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Practical Microeconomics, by Victor Niederhoffer

In his book Mangerial Economics Hirschey gives four sources of above-average profits:

  1. Frictional profits from the unanticipated shocks that lead to bottlenecks to entry. The drug companies with the $1 billion average cost for a approved drug are a good example here. "Over time, barring impassable barriers to entry and exit, resources flow into the field and profits return back to normal levels." But during interim profits might be above because of frictional factors that prevent instantaneous adjustment.
  2. Monopoly profits, high barriers to entry through economies of scale, patents and import protection. Fannie and Freddie would be examples.
  3. Innovation profits. coming when a company successfully develops a superior product. Microsoft and McDonald's are examples.
  4. Compensatory profits for firms that are good at executing, and maintaining efficient operations. Presumably Dell or Toyota or UPS.

I was interested in applying this to the heroic icon of the Sage and the companies he buys and whether they could be seen to have a place, on average, in the Pantheon of above average profits. Since he likes to buy companies at book or below, there is prima facie evidence against this because such companies invariably return less than the competitive rate of return or else they wouldn't sell below cost. Charlie talked him out of this vis-a-vis the farm equipment companies and regional department stores that he liked to buy. It would seem that about half of the first 20 companies he bought were such companies.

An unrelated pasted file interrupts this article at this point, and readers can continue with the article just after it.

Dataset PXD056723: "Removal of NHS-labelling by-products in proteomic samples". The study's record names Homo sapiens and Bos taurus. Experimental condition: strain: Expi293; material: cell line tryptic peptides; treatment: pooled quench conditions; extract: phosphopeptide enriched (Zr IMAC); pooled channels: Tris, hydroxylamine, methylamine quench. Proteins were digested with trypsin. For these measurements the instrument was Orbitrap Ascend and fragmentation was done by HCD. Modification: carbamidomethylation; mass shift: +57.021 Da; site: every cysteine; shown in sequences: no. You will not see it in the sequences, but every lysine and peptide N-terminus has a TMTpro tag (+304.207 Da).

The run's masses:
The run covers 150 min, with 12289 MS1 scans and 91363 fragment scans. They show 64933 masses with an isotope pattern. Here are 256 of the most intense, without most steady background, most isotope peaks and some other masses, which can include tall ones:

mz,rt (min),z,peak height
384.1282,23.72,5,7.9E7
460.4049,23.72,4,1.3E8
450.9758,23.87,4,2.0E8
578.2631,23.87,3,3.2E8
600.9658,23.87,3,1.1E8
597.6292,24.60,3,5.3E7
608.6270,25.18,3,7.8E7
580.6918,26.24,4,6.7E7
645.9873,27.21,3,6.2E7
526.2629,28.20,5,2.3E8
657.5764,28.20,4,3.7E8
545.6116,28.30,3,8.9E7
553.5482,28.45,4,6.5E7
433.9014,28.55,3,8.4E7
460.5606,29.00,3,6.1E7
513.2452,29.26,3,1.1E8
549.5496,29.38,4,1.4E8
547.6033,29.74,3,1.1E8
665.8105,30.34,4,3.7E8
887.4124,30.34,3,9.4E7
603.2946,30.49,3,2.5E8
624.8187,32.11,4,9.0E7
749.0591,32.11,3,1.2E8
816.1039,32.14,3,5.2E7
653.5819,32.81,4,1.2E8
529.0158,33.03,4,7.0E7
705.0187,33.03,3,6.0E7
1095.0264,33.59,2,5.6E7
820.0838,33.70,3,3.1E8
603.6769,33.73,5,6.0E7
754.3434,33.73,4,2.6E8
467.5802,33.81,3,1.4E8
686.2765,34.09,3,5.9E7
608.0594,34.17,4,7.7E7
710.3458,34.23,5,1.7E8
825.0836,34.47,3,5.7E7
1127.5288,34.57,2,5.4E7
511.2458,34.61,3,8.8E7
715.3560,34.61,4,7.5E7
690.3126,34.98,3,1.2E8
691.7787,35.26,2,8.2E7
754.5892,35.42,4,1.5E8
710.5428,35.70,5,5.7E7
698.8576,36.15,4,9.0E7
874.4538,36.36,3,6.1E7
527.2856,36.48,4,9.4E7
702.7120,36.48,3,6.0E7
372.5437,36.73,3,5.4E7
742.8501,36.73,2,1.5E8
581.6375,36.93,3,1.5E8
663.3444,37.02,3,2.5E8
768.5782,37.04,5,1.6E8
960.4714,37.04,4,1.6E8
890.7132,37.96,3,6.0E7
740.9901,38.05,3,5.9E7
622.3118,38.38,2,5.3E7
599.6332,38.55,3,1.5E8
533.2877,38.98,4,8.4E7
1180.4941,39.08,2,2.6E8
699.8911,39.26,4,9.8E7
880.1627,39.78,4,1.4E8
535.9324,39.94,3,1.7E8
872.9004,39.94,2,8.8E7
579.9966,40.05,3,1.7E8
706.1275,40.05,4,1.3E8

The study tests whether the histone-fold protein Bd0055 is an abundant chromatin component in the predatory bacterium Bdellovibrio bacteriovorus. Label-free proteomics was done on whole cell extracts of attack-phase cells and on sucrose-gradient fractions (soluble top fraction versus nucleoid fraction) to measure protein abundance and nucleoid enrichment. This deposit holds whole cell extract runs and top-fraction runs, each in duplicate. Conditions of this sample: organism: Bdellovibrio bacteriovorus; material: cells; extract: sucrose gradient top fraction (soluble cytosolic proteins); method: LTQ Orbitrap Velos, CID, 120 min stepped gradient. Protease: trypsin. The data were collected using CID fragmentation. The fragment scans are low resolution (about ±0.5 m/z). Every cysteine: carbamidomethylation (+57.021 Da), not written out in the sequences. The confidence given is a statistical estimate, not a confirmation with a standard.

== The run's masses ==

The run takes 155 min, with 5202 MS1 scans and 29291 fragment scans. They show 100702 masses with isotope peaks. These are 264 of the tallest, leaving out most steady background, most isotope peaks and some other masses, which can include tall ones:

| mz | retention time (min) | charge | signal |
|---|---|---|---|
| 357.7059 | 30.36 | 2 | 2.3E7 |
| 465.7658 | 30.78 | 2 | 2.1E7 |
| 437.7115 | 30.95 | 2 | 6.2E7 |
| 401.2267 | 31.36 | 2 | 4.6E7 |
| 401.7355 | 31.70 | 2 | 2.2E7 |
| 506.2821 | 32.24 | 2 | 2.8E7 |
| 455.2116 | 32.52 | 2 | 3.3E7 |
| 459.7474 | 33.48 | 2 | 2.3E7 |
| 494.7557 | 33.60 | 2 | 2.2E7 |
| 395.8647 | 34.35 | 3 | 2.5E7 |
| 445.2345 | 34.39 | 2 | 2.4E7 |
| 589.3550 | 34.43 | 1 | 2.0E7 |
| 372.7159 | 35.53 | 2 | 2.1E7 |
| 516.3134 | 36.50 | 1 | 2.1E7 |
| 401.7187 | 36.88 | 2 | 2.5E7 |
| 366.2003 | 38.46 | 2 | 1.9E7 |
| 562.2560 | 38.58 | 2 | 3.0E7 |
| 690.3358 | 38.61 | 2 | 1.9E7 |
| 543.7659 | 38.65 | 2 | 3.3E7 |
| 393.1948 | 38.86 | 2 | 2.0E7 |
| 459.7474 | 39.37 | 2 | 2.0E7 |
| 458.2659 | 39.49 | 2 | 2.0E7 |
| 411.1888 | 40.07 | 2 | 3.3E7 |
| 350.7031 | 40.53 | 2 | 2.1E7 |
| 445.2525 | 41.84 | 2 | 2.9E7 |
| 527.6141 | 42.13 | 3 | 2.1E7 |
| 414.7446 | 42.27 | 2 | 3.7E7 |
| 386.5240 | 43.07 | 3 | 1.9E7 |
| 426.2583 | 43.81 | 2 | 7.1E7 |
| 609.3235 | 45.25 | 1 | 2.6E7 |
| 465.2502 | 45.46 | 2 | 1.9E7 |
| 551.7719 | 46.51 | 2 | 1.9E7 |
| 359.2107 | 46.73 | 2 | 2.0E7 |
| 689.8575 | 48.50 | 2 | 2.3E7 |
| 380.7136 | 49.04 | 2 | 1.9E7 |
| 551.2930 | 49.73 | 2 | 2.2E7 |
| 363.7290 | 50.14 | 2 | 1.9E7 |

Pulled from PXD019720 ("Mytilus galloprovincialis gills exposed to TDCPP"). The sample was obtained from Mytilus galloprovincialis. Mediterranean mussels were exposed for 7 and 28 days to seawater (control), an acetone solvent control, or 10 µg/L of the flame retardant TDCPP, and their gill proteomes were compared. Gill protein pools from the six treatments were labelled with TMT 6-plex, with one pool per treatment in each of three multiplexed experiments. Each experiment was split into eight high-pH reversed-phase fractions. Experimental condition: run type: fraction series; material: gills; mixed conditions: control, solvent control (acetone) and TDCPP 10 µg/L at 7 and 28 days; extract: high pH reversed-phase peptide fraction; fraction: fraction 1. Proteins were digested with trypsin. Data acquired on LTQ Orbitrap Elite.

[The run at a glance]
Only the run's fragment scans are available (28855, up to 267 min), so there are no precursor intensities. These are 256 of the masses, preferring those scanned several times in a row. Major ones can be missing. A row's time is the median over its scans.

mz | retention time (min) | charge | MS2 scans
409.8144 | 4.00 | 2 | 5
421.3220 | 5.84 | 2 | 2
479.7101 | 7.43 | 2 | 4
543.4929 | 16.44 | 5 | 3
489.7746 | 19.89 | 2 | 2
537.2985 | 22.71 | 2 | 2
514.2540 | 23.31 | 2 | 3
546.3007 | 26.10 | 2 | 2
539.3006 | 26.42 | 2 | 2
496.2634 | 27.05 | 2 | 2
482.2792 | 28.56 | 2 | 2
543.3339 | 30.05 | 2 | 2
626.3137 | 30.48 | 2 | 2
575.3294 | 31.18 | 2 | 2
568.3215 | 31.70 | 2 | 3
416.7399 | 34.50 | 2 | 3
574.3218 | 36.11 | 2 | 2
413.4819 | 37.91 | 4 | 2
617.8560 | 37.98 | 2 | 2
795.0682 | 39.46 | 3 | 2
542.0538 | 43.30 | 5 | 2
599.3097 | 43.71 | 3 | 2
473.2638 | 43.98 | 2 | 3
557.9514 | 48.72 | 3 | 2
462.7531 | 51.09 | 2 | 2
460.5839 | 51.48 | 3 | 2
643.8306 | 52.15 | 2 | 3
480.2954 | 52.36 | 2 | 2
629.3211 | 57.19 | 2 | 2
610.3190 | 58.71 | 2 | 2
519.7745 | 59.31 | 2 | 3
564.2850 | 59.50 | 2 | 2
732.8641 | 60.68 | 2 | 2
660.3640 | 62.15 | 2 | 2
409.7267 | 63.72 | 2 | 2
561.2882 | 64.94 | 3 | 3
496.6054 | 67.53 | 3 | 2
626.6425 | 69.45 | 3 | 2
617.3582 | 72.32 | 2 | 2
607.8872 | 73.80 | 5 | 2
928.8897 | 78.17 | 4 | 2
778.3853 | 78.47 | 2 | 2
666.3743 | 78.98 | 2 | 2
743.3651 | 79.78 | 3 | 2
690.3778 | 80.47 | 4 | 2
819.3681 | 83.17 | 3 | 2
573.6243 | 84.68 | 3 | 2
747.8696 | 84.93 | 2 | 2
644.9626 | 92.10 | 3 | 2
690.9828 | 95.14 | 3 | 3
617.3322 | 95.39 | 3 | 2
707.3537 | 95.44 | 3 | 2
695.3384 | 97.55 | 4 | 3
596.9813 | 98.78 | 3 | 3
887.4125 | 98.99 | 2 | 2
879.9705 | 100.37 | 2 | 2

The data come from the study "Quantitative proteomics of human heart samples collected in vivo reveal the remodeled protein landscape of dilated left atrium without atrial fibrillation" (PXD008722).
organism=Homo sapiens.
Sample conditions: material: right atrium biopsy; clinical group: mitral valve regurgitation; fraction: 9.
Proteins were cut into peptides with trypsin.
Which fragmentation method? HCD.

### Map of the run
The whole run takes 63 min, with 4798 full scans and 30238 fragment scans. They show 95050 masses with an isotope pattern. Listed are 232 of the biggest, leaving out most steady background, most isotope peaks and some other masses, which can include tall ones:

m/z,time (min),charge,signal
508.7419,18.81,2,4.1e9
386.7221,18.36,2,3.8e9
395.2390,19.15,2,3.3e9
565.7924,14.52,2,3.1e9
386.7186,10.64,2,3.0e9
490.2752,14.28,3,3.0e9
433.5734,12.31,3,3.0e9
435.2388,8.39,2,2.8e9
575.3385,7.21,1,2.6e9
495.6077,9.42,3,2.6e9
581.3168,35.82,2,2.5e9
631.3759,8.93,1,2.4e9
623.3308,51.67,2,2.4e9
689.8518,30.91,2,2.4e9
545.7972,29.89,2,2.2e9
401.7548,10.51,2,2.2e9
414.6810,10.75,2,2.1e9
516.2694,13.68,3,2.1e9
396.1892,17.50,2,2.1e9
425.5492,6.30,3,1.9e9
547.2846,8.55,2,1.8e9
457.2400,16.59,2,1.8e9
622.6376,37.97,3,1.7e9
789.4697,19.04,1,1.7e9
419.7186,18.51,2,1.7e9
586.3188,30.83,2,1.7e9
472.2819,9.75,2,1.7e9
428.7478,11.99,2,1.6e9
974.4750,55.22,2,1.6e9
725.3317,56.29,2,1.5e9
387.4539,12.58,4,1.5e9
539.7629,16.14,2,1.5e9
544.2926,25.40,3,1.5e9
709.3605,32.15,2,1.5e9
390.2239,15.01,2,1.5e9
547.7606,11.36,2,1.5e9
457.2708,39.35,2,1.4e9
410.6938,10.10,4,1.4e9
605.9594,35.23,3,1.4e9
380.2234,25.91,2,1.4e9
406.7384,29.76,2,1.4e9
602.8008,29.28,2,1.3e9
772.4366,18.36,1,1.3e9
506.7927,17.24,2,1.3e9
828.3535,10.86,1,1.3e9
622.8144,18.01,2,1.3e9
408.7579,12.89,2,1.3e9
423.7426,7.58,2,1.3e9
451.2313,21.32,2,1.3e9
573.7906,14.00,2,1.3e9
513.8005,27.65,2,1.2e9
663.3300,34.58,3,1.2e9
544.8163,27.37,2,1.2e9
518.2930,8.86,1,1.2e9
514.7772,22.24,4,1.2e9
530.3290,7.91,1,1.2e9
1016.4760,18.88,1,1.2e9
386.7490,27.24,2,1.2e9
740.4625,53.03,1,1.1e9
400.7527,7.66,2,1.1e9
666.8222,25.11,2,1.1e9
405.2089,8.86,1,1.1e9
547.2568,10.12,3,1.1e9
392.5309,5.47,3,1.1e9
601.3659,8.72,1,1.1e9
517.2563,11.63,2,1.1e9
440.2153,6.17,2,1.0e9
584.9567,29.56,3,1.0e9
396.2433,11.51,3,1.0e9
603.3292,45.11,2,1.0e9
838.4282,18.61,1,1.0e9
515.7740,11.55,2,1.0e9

As for innovative profits, they don't exist in companies that don't innovate, and usually innovation is closely related to technology, or patents of the kind that the Sage avoids.

I'm left with compensatory and frictional profits. But consider whether the ability of the Sage to buy companies from a quick look at their balance sheets, at hoped-for bargain prices relative to net assets, i.e., the half of liquidation value favored by his mentor, the Father of Securities Analysis, would put him on the right track for bargain purchases of companies with superior profits, thus confirming Professor Hirschey's appellation of the Sage as "the greatest practical microeconomist alive."

Jim Sogi adds:

One of the valuation metrics in the estate litigation area is the Key Man discount. When the Key Man dies, the company is not worth as much. This will be an issue until 2011 when the estate tax ends. The converse is that a source of profits is the Key Man: charisma, vision, innovation, leadership, risk-taking at the early stages, luck. Think Edison, Ford, Sage, Gates, Dell, Rockefeller. Some businesses are one man industries: Michael Jordan, Tiger Woods, Bill Cosby, Paul McCartney. Consider the role of the Key Man as a source of above average profits.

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